Civil - Construction Planning And Scheduling
One objective in many construction planning efforts is to define the plan within the constraints of a universal coding system for identifying activities. Each activity defined for a project would be identified by a pre-defined code specific to that activity. The use of a common nomenclature or identification system is basically motivated by the desire for better integration of organizational efforts and improved information flow. In particular, coding systems are adopted to provide a numbering system to replace verbal descriptions of items. These codes reduce the length or complexity of the information to be recorded. A common coding system within an organization also aids consistency in definitions and categories between projects and among the various parties involved in a project. Common coding systems also aid in the retrieval of historical records of cost, productivity and duration on particular activities. Finally, electronic data storage and retrieval operations are much more efficient with standard coding systems, as described in Our website.
In North America, the most widely used standard coding system for constructed facilities is the MASTERFORMAT system developed by the Construction Specifications Institute (CSI) of the United States and Construction Specifications of Canada.After development of separate systems, this combined system was originally introduced as the Uniform Construction Index (UCI) in 1972 and was subsequently adopted for use by numerous firms, information providers, professional societies and trade organizations. The term MASTERFORMAT was introduced with the 1978 revision of the UCI codes. MASTERFORMAT provides a standard identification code for nearly all the elements associated with building construction.
Master format involves a hierarchical coding system with multiple levels plus keyword text descriptions of each item. In the numerical coding system, the first two digits represent one of the sixteen divisions for work; a seventeenth division is used to code conditions of the contract for a constructor. In the latest version of the MASTERFORMAT, a third digit is added to indicate a subdivision within each division. Each division is further specified by a three digit extension indicating another level of subdivisions. In many cases, these subdivisions are further divided with an additional three digits to identify more specific work items or materials. For example, the code 16-950-960, "Electrical Equipment Testing" are defined as within Division 16 (Electrical) and Sub-Division 950 (Testing). The keywords "Electrical Equipment Testing" is a standard description of the activity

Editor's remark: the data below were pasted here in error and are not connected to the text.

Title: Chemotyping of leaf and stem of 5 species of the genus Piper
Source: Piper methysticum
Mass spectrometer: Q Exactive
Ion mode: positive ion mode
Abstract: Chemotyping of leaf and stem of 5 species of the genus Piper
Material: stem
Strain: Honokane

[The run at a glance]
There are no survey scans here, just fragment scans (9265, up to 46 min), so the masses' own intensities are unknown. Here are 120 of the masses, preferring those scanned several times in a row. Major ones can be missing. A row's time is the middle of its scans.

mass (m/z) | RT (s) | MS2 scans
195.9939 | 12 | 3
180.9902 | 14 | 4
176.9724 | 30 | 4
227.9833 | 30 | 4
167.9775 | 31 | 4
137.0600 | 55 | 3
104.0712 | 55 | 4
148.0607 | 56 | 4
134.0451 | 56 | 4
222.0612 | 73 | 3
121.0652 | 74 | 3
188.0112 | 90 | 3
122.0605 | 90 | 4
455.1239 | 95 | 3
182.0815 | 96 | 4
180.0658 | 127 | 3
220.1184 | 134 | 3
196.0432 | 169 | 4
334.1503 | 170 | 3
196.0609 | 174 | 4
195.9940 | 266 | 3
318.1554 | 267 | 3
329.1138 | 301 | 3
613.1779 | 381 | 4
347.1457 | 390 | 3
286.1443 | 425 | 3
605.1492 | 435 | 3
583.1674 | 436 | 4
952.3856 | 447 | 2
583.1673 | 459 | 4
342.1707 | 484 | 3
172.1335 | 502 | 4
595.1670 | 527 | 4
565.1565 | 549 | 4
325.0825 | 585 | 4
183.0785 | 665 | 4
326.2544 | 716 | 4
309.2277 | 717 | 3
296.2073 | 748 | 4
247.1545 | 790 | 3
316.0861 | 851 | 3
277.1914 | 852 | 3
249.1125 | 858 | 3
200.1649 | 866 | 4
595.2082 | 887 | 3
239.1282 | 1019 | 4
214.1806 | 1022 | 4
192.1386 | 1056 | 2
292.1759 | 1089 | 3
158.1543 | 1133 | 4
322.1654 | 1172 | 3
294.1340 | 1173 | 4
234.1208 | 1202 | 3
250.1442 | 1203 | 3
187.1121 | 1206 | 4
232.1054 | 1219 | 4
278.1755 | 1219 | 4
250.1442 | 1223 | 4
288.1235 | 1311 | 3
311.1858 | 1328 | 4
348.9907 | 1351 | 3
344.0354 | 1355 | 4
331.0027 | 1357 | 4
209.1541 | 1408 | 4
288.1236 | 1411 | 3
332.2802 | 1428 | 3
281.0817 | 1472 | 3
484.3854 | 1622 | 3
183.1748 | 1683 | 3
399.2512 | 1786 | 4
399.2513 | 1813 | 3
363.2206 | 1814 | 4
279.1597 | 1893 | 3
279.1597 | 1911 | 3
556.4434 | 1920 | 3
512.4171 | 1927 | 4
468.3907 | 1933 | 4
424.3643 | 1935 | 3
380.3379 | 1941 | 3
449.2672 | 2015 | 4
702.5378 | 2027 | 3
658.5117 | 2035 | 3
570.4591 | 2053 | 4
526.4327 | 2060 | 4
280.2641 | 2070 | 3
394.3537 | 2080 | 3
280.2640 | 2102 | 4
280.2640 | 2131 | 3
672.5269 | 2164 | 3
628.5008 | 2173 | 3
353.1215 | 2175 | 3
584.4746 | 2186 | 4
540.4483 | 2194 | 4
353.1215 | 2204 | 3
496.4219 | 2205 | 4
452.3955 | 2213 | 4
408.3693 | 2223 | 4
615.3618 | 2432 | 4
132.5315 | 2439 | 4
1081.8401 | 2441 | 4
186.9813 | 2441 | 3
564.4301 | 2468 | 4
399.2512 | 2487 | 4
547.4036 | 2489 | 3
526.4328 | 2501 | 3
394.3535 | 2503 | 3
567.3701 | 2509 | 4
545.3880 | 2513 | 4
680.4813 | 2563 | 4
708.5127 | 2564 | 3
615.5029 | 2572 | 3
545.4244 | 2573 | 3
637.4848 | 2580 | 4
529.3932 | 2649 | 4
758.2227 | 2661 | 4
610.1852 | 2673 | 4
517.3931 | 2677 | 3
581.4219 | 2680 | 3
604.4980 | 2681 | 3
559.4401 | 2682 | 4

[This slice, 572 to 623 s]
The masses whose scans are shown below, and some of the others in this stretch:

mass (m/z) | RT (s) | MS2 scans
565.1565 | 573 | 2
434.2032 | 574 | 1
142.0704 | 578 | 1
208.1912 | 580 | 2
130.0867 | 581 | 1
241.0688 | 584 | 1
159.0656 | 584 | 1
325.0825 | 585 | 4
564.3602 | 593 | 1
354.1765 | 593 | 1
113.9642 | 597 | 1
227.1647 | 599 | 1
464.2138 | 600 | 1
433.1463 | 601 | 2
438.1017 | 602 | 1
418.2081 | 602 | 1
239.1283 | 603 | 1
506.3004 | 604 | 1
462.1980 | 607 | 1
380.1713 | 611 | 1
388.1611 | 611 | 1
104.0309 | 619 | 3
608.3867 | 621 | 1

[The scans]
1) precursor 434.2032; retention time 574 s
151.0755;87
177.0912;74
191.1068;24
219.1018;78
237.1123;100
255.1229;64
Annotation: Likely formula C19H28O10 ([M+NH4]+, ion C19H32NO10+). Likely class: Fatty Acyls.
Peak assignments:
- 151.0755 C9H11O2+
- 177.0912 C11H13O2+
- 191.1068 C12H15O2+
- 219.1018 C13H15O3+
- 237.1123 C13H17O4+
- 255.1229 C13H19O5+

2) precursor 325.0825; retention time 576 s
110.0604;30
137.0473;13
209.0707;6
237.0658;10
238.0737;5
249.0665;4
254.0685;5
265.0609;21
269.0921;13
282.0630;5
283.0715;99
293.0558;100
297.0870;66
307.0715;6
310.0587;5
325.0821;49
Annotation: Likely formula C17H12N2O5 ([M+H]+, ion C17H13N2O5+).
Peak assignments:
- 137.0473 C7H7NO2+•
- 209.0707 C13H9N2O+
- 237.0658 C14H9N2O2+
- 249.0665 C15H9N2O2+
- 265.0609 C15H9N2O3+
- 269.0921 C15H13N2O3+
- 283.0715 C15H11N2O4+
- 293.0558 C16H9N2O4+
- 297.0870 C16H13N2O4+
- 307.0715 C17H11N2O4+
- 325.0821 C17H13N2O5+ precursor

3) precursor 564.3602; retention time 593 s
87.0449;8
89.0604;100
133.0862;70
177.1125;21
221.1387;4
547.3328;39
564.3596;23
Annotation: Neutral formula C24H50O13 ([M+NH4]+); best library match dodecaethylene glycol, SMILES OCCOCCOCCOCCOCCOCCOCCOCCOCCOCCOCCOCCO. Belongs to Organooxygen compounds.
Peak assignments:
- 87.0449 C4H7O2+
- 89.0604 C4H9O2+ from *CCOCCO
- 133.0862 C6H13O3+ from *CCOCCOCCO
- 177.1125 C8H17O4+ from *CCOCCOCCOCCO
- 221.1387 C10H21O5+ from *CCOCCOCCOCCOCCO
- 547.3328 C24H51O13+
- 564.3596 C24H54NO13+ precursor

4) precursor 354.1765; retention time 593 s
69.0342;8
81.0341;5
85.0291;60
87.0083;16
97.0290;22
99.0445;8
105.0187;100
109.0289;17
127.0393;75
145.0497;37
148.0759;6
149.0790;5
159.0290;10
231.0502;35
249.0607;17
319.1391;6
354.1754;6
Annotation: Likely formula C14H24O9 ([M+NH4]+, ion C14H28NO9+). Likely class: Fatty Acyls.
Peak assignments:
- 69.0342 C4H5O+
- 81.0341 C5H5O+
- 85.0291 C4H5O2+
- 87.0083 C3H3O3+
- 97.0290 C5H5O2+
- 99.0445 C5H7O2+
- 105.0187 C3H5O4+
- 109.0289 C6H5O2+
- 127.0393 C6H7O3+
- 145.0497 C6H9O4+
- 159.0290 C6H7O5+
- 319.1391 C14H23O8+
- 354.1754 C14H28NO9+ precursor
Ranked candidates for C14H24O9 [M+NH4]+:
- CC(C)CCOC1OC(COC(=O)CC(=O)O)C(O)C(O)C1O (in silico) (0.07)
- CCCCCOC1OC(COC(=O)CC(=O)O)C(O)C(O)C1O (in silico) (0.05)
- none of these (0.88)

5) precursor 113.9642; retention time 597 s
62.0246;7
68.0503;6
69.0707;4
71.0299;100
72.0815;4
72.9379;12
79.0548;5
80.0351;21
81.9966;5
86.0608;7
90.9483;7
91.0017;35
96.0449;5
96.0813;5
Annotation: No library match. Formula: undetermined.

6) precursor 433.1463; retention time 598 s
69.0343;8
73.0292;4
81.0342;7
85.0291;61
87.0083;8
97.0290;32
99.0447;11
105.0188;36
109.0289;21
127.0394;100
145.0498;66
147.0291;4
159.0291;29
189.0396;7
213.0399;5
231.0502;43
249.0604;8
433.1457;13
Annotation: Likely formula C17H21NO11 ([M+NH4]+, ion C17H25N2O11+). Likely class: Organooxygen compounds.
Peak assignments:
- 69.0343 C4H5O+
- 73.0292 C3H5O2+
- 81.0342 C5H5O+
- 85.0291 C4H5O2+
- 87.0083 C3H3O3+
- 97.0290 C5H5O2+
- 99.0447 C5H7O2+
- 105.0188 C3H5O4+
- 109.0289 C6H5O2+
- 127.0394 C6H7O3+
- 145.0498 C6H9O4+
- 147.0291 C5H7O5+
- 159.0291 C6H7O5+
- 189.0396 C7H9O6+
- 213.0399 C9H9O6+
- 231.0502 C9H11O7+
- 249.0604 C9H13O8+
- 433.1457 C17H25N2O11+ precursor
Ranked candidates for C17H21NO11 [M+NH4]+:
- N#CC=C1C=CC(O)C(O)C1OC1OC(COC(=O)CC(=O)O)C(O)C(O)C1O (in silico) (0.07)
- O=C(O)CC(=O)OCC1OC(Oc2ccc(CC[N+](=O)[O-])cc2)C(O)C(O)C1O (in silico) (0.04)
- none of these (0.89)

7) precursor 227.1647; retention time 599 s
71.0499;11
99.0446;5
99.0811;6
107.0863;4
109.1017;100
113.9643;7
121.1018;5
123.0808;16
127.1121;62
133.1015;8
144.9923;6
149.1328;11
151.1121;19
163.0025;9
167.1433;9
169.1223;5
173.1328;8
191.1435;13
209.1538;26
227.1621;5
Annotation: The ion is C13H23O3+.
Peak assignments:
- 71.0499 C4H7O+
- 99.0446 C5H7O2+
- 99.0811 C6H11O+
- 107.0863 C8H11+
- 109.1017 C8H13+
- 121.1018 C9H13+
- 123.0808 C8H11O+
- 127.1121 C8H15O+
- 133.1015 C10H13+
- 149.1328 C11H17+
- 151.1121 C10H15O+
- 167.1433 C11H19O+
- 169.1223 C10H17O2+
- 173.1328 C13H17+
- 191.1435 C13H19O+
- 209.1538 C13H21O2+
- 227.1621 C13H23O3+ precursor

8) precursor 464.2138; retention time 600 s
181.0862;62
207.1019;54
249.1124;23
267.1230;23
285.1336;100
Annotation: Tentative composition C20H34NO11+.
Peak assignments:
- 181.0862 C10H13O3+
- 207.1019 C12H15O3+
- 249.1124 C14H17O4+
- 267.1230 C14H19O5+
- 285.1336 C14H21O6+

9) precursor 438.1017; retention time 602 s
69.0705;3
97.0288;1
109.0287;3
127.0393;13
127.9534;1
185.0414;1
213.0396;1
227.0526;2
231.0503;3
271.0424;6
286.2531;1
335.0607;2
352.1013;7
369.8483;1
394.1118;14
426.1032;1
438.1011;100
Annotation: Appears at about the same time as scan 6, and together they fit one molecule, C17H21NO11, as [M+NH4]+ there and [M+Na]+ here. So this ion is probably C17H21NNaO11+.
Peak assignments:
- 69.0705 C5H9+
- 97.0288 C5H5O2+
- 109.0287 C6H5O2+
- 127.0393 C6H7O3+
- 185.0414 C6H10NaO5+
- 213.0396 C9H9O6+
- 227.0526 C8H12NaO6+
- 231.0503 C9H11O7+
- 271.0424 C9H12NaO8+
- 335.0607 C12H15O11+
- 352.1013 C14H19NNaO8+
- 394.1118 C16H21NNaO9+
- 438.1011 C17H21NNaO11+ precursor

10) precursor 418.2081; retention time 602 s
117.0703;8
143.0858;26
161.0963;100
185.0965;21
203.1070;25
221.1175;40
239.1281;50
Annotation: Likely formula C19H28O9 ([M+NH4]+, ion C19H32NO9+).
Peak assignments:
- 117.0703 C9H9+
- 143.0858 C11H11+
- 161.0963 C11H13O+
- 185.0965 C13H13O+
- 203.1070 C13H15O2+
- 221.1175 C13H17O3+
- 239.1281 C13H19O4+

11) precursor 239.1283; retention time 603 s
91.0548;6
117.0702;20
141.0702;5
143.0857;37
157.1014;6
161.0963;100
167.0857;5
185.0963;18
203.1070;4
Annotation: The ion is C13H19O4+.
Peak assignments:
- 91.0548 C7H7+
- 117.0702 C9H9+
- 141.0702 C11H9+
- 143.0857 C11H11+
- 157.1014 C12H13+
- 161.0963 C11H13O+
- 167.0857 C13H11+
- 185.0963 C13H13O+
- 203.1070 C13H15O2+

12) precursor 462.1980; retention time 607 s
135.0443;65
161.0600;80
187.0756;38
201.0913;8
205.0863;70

While MASTERFORMAT provides a very useful means of organizing and communicating information, it has some obvious limitations as a complete project coding system. First, more specific information such as location of work or responsible organization might be required for project cost control. Code extensions are then added in addition to the digits in the basic MASTERFORMAT codes. For example, a typical extended code might have the following elements:
The first four digits indicate the project for this activity; this code refers to an activity on project number 0534. The next five digits refer to the MASTERFORMAT secondary division; referring to Table 9-7, this activity would be 02220 "Excavating, Backfilling and Compacting." The next two digits refer to specific activities defined within this MASTERFORMAT code; the digits 21 in this example might refer to excavation of column footings. The next character refers to the block or general area on the site that the activity will take place; in this case, block A is indicated. The digits 00 could be replaced by a code to indicate the responsible organization for the activity. Finally, the characters cf34 refer to the particular design element number for which this excavation is intended; in this case, column footing number 34 is intended. Thus, this activity is to perform the excavation for column footing number 34 in block A on the site. Note that a number of additional activities would be associated with column footing 34, including formwork and concreting. Additional fields in the coding systems might also be added to indicate the responsible crew for this activity or to identify the specific location of the activity on the site (defined, for example, as x, y and z coordinates with respect to a base point).
As a second problem, the MASTERFORMAT system was originally designed for building construction activities, so it is difficult to include various construction activities for other types of facilities or activities associated with planning or design. Different coding systems have been provided by other organizations in particular sub-fields such as power plants or roadways. Nevertheless, MASTERFORMAT provides a useful starting point for organizing information in different construction domains.
In devising organizational codes for project activities, there is a continual tension between adopting systems that are convenient or expedient for one project or for one project manager and systems appropriate for an entire organization. As a general rule, the record keeping and communication advantages of standard systems are excellent arguments for their adoption. Even in small projects, however, ad hoc or haphazard coding systems can lead to problems as the system is revised and extended over time.